Archives for 2007
After yesterday’s New Year’s Day downpour we continue to enjoy wonderful weather – sunny and in the mid-50s.
This has caused crocus confusion:
and the lavender and snapdragons are still holding up:
So are the weeds, but I don’t mind at all. I can only hope the rest of Winter is like this.
During the past two weeks Sigmund, Carl and Alfred, Kobayashi Maru and Eternity Road have been discussing global warming. At least what used to be called Global Warming; now the catchphrase is Climate Change.
Eternity Road poses Global Warming: The Unasked Questions
- By what standard would one judge whether global warming is actually occurring?
- Do we have data, not merely for our own era but for past eras, that indicates in an objective fashion that this is the case?
- If global warming is occurring, what will its foreseeable effects be over the near term? Over the long term?
- Are those effects beneficial or detrimental to human life? Mildly, moderately, or seriously?
- If the effects of global warming are foreseen to be detrimental, is it plausible that any change in human behavior could undo it?
- If the effects of global warming are foreseen to be detrimental but not catastrophically so — that is, if global warming carries no reasonable prospect of mass death or impoverishment — what are the pros and cons of adapting ourselves to a warmer world, as opposed to straining to keep it as it is today?
SC&A sees man’s role in answering those questions: Necessary Rerun: Hating Ourselves To Death: The Environmentalist Demands
Humans are a part of nature- a most important part. We meant to use all those those things in nature that are available to us. Do we hate ourselves much- and do we have so much hubris- to believe that we are not a part of nature?
Are there ecological issues that must be addressed? Of course there are. That said, too many are perfectly happy to see mankind as the problem and focus on bestowing the scarlet letter. Whatever problems we must address, we are in fact, the source of the solution – and it is for that we need to be recognized and not as the ‘cancer’ on nature. The solution will not be realized by reducing populations and redefining human values (To be sure, those slated for ‘elimination’ do not include those who support the idea. Surprise)
In fact, from a historical perspective, man’s greatest achievements have come about as the result of dealing with the situation at hand and not by ‘killing off’ the problem. Those who hate mankind have no faith in imagination, possibilities and the human capacity to achieve, progress and reach an ever greater potential. Greatness is never arrived at from despair or self hatred. In fact, the proponents of man as the ‘cancer’ of nature are no different than racists. It is they who decide what and who are of value and it is they who wish to decide the future of others. If your grandmother is ill, she too, becomes disposable. If your child has chronic asthma, well, he or she is less than perfect. If the rest of us who are healthy are a ‘cancer,’ one can only imagine how much value is placed on those less than perfect, or those who might be different. We know about that, firsthand
big, observable events that might indicate global warming but not its exact cause–like ice sheets breaking loose in the Arctic or Antarctic–are taken up in an MSM whirlwhind whereas big, observable events like unprecendented solar flare activity provoke far less notice, much less any speculation or editorializing about a possible link to global warming?
When I first did those two posts last year I received A Lot of angry emails (I wasn’t taking blog comments at that point) filled with personal attacks, not arguments pro/against my position on global warming. The gist of the emails had to do with my being a moron. One of the emails explained at length why it’s important that there is consensus, as if science’s main concern were to build consensus instead of accurately observing, measuring and replicating results. Indeed, if they can not be measured, quantified, and replicated, your observations will never amount to science, no matter how attractive your theory might be. Building consensus is the art of the politician, not of the scientist.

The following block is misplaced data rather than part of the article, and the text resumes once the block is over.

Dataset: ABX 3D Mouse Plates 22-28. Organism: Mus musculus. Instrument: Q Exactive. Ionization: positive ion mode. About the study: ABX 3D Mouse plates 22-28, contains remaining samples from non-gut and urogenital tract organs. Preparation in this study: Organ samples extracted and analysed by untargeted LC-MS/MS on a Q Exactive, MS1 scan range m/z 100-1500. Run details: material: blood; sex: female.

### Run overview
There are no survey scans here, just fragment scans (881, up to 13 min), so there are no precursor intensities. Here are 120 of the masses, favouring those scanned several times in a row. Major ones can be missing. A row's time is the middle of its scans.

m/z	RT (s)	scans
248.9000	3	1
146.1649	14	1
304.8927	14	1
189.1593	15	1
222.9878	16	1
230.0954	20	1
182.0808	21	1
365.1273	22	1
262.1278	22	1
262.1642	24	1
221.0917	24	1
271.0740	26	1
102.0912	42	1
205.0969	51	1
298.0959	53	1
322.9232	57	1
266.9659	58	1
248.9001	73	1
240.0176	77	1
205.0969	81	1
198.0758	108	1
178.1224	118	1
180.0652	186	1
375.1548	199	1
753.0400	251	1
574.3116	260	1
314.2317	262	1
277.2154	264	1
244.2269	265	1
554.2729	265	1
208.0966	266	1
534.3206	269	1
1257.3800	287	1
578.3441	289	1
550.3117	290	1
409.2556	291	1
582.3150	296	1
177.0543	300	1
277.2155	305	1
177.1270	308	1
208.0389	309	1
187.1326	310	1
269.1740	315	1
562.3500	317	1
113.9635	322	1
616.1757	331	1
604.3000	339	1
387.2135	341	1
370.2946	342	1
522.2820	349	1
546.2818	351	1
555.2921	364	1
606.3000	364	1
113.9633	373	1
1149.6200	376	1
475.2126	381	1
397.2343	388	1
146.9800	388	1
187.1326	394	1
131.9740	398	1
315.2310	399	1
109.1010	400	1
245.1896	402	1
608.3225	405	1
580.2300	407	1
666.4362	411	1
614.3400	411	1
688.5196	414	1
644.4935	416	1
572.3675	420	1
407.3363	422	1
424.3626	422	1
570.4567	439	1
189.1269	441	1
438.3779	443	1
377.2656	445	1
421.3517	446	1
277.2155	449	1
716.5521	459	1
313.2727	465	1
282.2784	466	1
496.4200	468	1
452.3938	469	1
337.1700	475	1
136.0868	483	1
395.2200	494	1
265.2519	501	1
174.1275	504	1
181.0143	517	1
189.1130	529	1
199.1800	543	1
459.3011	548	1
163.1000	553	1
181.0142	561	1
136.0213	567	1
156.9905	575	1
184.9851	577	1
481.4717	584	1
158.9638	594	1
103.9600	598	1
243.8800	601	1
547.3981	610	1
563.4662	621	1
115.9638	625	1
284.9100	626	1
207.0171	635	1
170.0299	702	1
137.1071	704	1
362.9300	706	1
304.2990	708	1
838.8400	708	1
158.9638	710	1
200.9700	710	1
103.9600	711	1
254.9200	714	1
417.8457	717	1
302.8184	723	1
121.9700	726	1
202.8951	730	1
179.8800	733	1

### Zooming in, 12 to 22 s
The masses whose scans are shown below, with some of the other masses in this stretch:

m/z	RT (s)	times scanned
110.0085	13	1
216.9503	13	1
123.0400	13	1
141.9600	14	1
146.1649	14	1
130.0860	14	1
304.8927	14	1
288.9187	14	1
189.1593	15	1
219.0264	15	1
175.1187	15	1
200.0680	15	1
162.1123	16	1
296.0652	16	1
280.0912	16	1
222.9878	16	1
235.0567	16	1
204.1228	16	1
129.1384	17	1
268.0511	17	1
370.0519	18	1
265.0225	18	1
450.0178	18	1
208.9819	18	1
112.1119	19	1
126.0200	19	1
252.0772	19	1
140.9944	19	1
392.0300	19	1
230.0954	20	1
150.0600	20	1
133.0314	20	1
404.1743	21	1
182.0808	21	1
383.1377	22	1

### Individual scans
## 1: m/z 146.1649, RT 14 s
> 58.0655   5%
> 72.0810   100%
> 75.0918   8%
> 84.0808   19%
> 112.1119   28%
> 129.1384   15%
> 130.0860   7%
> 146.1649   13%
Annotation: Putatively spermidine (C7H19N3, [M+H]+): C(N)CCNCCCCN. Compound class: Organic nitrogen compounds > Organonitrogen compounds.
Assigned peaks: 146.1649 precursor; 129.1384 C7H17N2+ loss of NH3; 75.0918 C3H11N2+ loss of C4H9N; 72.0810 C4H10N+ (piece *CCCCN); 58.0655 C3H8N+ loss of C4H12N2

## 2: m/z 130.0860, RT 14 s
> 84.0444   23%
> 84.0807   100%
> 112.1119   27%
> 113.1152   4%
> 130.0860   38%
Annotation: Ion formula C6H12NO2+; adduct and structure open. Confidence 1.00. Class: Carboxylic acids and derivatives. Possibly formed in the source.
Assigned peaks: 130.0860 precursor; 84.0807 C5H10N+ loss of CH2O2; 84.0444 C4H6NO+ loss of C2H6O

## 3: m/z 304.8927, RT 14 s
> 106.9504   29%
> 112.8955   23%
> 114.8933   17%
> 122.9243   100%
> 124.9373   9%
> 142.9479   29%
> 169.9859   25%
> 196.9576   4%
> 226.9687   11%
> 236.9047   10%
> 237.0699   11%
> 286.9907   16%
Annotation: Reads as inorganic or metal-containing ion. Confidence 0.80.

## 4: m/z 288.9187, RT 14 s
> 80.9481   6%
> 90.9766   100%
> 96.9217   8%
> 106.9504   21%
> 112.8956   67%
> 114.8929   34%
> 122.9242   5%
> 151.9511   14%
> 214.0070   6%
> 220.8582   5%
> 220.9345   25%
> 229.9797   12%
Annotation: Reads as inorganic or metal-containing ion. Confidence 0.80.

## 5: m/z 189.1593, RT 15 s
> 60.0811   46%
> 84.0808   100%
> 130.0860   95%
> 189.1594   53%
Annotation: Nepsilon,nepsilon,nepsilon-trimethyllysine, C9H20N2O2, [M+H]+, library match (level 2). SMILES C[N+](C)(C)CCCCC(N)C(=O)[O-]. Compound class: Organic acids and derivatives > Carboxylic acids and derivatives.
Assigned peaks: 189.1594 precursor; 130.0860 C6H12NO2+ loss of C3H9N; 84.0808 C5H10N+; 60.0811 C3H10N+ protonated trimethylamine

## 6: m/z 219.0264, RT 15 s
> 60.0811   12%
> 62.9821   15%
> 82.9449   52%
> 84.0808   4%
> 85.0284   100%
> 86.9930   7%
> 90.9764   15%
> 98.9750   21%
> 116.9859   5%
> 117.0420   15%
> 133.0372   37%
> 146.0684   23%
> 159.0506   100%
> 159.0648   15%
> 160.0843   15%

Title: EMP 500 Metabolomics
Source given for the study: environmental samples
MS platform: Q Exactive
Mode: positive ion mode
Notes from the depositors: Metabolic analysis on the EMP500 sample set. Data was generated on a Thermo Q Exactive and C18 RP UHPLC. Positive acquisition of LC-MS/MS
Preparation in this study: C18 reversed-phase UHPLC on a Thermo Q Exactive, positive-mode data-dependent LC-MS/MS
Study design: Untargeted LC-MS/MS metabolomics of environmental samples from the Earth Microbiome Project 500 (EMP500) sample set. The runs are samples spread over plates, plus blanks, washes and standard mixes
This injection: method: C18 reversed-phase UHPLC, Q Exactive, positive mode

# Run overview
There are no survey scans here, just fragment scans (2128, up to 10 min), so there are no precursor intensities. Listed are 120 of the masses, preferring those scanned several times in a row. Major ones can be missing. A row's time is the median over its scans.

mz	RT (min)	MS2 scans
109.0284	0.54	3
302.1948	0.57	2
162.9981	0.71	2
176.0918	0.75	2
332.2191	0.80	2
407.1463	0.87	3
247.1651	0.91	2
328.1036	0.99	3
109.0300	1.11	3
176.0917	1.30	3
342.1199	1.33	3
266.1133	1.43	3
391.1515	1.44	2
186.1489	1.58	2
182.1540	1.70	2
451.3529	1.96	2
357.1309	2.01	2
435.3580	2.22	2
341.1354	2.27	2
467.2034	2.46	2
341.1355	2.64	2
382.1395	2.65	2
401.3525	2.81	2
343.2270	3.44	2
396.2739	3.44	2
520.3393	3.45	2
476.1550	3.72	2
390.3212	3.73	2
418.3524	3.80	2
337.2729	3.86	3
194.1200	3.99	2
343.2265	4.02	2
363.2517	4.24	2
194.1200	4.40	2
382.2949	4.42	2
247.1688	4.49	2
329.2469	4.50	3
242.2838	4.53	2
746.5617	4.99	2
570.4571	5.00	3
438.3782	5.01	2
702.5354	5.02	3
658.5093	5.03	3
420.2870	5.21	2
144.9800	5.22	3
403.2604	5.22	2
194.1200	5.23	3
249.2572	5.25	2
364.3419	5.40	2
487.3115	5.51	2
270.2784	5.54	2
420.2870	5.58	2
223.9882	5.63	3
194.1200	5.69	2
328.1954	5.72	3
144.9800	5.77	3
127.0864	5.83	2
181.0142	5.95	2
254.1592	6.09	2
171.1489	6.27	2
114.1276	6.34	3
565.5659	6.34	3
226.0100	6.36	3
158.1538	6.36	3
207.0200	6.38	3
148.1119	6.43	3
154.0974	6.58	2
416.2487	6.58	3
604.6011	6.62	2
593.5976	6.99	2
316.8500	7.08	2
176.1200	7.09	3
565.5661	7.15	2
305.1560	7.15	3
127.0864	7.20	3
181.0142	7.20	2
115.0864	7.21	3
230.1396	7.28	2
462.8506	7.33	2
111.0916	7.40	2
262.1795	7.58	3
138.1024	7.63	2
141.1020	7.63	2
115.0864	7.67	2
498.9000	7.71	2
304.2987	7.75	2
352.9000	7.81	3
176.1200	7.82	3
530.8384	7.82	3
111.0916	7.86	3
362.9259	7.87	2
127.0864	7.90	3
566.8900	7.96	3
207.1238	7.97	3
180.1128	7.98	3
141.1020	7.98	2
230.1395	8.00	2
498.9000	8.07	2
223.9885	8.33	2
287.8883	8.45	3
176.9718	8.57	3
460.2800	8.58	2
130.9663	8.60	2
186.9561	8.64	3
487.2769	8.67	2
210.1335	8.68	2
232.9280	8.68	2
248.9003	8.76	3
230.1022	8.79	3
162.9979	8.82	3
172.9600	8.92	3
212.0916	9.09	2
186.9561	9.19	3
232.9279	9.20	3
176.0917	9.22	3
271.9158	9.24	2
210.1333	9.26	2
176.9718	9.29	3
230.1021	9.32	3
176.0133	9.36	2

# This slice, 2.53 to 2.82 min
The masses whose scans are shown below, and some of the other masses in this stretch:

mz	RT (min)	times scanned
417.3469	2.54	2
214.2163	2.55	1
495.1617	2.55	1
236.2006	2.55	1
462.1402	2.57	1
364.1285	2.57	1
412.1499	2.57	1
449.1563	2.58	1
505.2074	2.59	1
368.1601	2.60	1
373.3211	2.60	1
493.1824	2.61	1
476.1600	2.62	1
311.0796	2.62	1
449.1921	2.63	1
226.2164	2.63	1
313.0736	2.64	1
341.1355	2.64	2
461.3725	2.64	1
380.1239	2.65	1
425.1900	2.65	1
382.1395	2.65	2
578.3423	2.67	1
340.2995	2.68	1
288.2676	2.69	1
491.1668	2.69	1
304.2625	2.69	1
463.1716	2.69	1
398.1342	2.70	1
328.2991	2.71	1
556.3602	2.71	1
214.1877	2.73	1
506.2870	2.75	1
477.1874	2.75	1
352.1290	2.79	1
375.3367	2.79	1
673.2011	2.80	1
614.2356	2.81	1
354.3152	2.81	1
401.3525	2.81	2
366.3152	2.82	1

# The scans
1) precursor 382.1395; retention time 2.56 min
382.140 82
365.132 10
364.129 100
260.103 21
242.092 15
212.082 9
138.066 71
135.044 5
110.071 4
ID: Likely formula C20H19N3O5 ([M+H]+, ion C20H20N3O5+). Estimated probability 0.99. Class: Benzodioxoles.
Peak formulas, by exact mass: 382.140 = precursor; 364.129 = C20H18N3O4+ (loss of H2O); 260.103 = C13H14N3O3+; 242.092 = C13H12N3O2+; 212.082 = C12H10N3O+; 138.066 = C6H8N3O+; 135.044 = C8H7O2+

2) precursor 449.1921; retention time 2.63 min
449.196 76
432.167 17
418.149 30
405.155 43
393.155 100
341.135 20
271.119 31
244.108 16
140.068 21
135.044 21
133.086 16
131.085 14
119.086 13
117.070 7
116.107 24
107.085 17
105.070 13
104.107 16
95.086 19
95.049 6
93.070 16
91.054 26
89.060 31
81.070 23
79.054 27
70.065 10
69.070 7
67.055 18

I expect that’s how apostates are treated.
Shortly after writing those posts I went to a conference and casually said during lunchtime, “I’m not all that sold on global warming”. The reaction (shock, anger, and disgust) around the table was worse than if I’d said the most obscene blasphemy. It was an interesting reaction, considering that the people involved supposedly had a modicum of science in their backgrounds.
All the same, while we ponder Global Warming/Climate Change here in the East Coast, it’d probably be a good idea if we don’t ask the folks in Colorado and the Great Plains how they are enjoying global warming.
For the time being, I’m certainly enjoying this warm spell here in The Principality.
(The Principality = Princeton Borough + Princeton Township)
The Daily Ablution:
That’s not to say that one or two end-of-year items didn’t catch my interest – did you realise, for example, that last year was the coolest worldwide since 2001 (PDF – see page 3)? (Indeed, the Russian winter of 2005-06 was the coldest for decades). Would it surprise you to learn that the arctic ice cap recovered slightly from its 2005 extent (PDF – page 2)? Probably, given the spin on facts that most of the media almost invariably employ when the topic of climate change arises. Similarly, coverage of the IPCC’s recent adjustment of its worst-case projections for sea level rise this century (from 34 to 17 inches) seems muted, especially when one considers the likely media response had the estimate been increased by the same proportion.
Update 2 Middle Ground
there is an emerging “middle ground” of scientists who are not a) screeching hysterics crying that we are all going to roast – after all the polar bears are dead or, b) paid shills of the evil energy industry who is just trying to keep us all down, man.
(h/t Larwyn and The Anchoress)
Dr Sanity has an exceptionally good post, REDISTRIBUTING POVERTY, on freedom and wealth:
It is economic freedom that is the true cure for poverty. Not taxes. Not regulation. Not government control of the economy and redistribution of wealth; but capitalism. And, it is important to note that economic freedom is unachievable without political freedom. That is the link between poverty and governance. It is not enough to have a superficial form of democracy like the Palestinians, Iranians or the Venezuelans. The proof of a free country is more than just getting to vote for various thugs and criminals once in a while. It is in being able to pursue your own, individual goals and happiness freely without interference or contrary demands from the state.